“More money is necessary. But it’s not sufficient. More money needs to be accompanied by some form of legal mandate for all of us to bring people indoors.” ~Sacramento Mayor Darrell Steinberg
On Monday, California’s Big City Mayors of the largest 13 cities in the state, met in Sacramento and agreed that more state money is needed to add housing in California. While they were unanimous in agreeing on that, the mayors were split on whether or not Assembly Bill 1905 was the means to cover homeless funding.
13 mayors, 1 bill
AB 1905, authored by Assemblyman David Chiu (D-San Francisco), would remove the mortgage interest deduction (MID) on all non-primary homes in the state while also lowering the amount of mortgage interest citizens could claim on their primary homes. Any home loans received in 2018 or later would MIDs reduced from $1 million to $750,000 on state taxes under the bill. This would make state MID caps the same as federal MID caps.
Previously deducted money to the Franchise Tax Board would go directly to the bill-established Housing and Homeless Response Fund. According to AB 1905, the Fund would “finance immediate and long-term solutions to homelessness informed by a best-practices framework focused on moving homeless individuals and families into permanent housing” and support “the efforts of those individuals and families to maintain their permanent housing.”
It is estimated that AB 1905 would bring in between $400 million to $500 million per year.
9 of the 13 mayors at the Big City Mayors meeting approved of AB 1905, citing the need for more affordable housing and the need of more state tax money to fund it.
“In San Francisco over the past two years, we helped to get over 4,000 people off the street,” stated San Francisco Mayor London Breed on Monday. “But when you look at the last point in time count and the conditions that you see, it looks like we haven’t even made a dent in the problem.”
“We know what works,” added Stockton Mayor Michael Tubbs. “We know that we need housing. We know we need supportive housing. We know we need more affordable housing.”
Hosting Mayor Darrell Steinberg of Sacramento noted that the bill would back up what California’s values are.
“This bill to me is a pretty good statement of what should be California’s priorities and values,” explained Mayor Steinberg. “More money is necessary. But it’s not sufficient. More money needs to be accompanied by some form of legal mandate for all of us to bring people indoors.”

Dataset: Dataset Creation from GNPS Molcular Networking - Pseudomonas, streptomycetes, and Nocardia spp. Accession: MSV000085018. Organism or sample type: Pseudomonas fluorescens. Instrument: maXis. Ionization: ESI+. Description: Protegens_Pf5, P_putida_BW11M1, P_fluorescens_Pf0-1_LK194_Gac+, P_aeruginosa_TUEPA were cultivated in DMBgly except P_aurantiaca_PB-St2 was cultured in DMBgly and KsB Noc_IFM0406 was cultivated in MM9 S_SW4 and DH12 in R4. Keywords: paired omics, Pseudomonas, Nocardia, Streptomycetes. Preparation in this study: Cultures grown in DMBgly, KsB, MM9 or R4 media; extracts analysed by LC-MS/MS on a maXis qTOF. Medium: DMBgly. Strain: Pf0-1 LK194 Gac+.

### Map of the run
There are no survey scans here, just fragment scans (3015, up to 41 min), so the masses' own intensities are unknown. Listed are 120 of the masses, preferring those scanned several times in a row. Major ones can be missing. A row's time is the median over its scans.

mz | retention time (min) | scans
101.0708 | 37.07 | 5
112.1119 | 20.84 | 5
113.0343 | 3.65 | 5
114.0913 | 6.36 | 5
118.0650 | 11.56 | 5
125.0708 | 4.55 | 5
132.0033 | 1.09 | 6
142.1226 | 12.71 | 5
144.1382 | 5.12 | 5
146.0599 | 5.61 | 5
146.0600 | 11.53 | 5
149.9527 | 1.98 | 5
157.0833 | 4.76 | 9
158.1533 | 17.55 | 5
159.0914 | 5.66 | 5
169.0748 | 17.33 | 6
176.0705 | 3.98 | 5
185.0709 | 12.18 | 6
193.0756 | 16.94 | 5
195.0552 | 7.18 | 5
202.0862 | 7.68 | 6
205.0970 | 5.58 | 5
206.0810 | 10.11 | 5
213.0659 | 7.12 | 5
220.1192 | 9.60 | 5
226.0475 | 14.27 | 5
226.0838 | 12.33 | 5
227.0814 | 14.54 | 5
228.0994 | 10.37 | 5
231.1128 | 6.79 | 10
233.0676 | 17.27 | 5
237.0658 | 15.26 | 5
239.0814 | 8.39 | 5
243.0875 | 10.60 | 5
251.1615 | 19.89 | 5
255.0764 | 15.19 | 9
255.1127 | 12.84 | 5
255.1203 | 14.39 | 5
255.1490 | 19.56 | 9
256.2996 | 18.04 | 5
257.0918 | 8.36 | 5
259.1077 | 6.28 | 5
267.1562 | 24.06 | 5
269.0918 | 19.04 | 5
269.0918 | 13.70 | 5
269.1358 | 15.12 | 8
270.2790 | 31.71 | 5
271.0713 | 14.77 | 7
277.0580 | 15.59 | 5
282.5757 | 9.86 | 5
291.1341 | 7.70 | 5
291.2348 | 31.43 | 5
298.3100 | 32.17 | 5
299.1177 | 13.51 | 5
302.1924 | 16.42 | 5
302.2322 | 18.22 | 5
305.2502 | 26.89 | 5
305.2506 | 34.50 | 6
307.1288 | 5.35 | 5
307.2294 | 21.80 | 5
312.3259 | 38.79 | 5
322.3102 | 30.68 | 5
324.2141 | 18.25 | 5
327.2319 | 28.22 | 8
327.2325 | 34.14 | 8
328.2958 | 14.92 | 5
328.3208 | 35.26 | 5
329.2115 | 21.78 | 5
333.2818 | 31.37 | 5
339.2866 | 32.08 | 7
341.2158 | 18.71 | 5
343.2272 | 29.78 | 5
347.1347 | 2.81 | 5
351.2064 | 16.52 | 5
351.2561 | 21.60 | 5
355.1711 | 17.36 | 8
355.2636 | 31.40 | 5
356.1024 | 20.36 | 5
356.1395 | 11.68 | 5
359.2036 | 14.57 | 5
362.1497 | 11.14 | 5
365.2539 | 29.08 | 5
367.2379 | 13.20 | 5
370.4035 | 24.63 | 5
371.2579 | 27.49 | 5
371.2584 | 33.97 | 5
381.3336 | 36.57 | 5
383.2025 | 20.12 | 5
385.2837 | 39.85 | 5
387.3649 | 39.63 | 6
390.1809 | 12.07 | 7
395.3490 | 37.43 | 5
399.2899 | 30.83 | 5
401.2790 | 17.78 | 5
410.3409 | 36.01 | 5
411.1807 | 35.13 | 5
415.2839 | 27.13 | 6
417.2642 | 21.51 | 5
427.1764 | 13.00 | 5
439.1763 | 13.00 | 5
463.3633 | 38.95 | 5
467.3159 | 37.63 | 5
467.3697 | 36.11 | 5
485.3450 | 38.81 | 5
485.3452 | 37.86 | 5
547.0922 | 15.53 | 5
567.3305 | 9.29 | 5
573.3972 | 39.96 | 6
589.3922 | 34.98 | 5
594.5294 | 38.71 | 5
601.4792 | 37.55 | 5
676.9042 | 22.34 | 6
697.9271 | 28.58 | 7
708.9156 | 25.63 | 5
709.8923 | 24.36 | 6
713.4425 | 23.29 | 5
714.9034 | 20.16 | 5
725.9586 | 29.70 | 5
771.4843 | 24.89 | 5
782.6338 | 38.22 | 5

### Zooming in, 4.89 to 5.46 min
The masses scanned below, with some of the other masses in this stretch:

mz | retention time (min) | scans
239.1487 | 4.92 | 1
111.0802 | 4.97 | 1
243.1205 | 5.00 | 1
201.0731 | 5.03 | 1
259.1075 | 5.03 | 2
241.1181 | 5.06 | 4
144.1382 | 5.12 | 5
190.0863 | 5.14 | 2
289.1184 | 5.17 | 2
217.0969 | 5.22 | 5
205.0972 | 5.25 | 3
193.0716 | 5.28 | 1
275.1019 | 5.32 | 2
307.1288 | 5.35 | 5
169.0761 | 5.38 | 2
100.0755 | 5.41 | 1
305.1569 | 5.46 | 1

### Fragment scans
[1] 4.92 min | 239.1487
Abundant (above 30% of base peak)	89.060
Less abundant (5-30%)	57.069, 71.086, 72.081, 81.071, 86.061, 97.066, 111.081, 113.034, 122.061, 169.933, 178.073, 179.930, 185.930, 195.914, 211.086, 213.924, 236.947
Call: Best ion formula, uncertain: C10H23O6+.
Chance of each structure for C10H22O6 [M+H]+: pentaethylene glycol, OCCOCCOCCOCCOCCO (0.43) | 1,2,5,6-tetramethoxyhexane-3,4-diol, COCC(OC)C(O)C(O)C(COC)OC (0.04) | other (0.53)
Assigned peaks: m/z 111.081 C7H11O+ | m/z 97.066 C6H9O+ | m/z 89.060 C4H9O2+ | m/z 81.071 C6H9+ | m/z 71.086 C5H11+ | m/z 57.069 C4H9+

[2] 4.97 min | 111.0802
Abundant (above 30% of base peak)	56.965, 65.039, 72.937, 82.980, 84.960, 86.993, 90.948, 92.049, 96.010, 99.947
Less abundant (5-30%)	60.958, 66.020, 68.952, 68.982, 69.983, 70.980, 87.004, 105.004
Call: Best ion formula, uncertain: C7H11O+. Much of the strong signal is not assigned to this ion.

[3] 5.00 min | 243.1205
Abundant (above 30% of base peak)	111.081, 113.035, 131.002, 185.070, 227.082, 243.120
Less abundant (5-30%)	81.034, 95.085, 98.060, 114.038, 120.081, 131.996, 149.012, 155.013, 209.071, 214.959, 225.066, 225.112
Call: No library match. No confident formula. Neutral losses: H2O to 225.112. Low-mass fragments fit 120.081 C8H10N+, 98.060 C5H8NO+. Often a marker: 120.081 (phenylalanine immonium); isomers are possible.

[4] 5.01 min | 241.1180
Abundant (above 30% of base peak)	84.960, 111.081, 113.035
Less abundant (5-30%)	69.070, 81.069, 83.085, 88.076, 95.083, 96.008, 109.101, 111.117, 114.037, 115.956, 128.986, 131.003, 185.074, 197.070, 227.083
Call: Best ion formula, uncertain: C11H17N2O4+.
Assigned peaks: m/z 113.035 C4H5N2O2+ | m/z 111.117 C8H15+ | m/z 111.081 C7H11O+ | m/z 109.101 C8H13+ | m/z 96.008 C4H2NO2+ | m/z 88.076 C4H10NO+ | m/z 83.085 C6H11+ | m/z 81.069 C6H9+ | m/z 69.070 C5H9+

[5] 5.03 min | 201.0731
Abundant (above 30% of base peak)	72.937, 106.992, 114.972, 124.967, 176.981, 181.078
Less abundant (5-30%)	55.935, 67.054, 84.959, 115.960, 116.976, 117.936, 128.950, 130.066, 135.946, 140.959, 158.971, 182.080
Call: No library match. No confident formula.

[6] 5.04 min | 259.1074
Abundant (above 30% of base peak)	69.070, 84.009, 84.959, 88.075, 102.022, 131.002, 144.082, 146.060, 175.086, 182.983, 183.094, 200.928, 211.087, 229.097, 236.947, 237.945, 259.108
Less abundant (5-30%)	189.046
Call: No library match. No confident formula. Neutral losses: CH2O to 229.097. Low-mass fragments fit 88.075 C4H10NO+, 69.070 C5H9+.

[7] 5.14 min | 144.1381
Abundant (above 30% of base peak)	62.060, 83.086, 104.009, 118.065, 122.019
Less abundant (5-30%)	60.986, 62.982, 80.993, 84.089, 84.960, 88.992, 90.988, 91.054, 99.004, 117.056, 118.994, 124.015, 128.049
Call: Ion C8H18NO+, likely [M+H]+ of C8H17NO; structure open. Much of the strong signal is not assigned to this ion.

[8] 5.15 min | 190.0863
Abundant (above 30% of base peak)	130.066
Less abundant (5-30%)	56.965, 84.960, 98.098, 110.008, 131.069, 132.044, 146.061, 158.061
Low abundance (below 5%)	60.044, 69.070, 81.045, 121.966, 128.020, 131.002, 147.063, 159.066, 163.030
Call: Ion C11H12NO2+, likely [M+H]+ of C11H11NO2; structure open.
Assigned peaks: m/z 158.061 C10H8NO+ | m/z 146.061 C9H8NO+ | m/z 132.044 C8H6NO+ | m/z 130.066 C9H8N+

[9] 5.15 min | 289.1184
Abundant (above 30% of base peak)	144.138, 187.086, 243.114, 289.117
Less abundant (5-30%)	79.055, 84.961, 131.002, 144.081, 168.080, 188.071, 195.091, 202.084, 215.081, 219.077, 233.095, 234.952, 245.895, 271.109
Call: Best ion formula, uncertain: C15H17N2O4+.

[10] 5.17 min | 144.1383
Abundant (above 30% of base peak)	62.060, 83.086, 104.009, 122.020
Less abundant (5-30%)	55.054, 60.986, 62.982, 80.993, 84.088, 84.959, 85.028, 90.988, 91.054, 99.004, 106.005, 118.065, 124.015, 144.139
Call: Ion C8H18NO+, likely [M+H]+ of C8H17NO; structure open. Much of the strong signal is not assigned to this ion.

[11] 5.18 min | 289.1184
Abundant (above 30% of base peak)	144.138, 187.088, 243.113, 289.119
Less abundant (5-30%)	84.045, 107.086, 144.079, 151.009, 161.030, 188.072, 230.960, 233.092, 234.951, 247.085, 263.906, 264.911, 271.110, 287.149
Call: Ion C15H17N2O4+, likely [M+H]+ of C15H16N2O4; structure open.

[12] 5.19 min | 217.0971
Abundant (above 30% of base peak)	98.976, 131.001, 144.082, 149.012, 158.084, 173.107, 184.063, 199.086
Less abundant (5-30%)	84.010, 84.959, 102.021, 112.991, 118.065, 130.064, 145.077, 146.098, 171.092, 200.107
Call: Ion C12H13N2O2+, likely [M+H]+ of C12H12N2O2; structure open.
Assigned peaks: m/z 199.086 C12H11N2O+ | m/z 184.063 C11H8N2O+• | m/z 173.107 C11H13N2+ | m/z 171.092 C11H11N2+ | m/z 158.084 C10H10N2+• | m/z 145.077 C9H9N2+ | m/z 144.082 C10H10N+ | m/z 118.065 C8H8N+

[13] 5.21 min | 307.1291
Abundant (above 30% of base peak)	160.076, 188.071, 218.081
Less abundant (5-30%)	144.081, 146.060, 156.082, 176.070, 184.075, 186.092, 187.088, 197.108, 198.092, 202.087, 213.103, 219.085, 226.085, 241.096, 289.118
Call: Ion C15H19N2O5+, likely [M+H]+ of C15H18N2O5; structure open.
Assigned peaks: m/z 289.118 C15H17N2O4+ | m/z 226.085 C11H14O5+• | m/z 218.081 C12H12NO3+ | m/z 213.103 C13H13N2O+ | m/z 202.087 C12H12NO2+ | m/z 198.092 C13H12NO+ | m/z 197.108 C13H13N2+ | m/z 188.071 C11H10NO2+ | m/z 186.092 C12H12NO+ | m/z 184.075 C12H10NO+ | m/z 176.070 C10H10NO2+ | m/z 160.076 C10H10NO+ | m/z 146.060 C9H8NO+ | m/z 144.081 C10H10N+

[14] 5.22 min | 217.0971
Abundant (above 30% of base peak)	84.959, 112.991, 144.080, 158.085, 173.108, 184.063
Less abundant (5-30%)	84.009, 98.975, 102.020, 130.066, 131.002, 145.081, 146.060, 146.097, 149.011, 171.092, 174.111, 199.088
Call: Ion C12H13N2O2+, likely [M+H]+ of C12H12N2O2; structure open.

Opposition to AB 1905
However, several of the mayors disagreed with the other 9. The other mayors stressed that many homeless people currently on the streets refuse help. Many also noted that the state currently has a surplus in taxes, but AB 1905 will raise taxes on many homeowners anyway, and has been called by many as a “tax on the rich.”
“Our message is very clear, which is a sense of urgency and a sense of purpose,” explained San Diego Mayor Kevin Faulconer. “Let’s use the dollars that we have and let’s use them now.”
The need for more funding has also come after the mayors admitted that they had spent over 90% of the money allocated in 2018 for state help, and have not received any of the $650 million the state Legislature earmarked last year. Experts have said that the bill doesn’t factor in many variables.
“People are just going to sell off their houses for above market rates,” said former realtor Hani Walsh. “A lot of these homes are vacation homes or are rented out to make money. When the boom hit San Francisco, a selling spree happened and prices were still high. LA and San Diego have seen similar results. Or people will simply pay off their loans. That happened at several places a few years ago in California when there was a tax rate threat.”
“This will not bring in $500 million a year. A lot of people in it for the landlord game will sell, and those houses will go to rich families or corporations who will buy in cash and completely go around mortgages. The state has $650 million currently sitting there not handed out. Let’s go through that first, as well as the rest of the remaining money, and see where we are then. Allocated money is temporary, but taxes last a lot longer, and once the state has a new source of income, they may be unwilling to undo those taxes.”
“There are over 150,000 homeless people in California right now. They need money now, such as that money already allocated to helping house them permanently. It just needs a non-long term solution. AB 1905 is a long-term solution to a shorter term problem that’s already actively being solved as fast as possible.”
AB 1905 is currently in two Assembly Committees and is scheduled to be heard soon.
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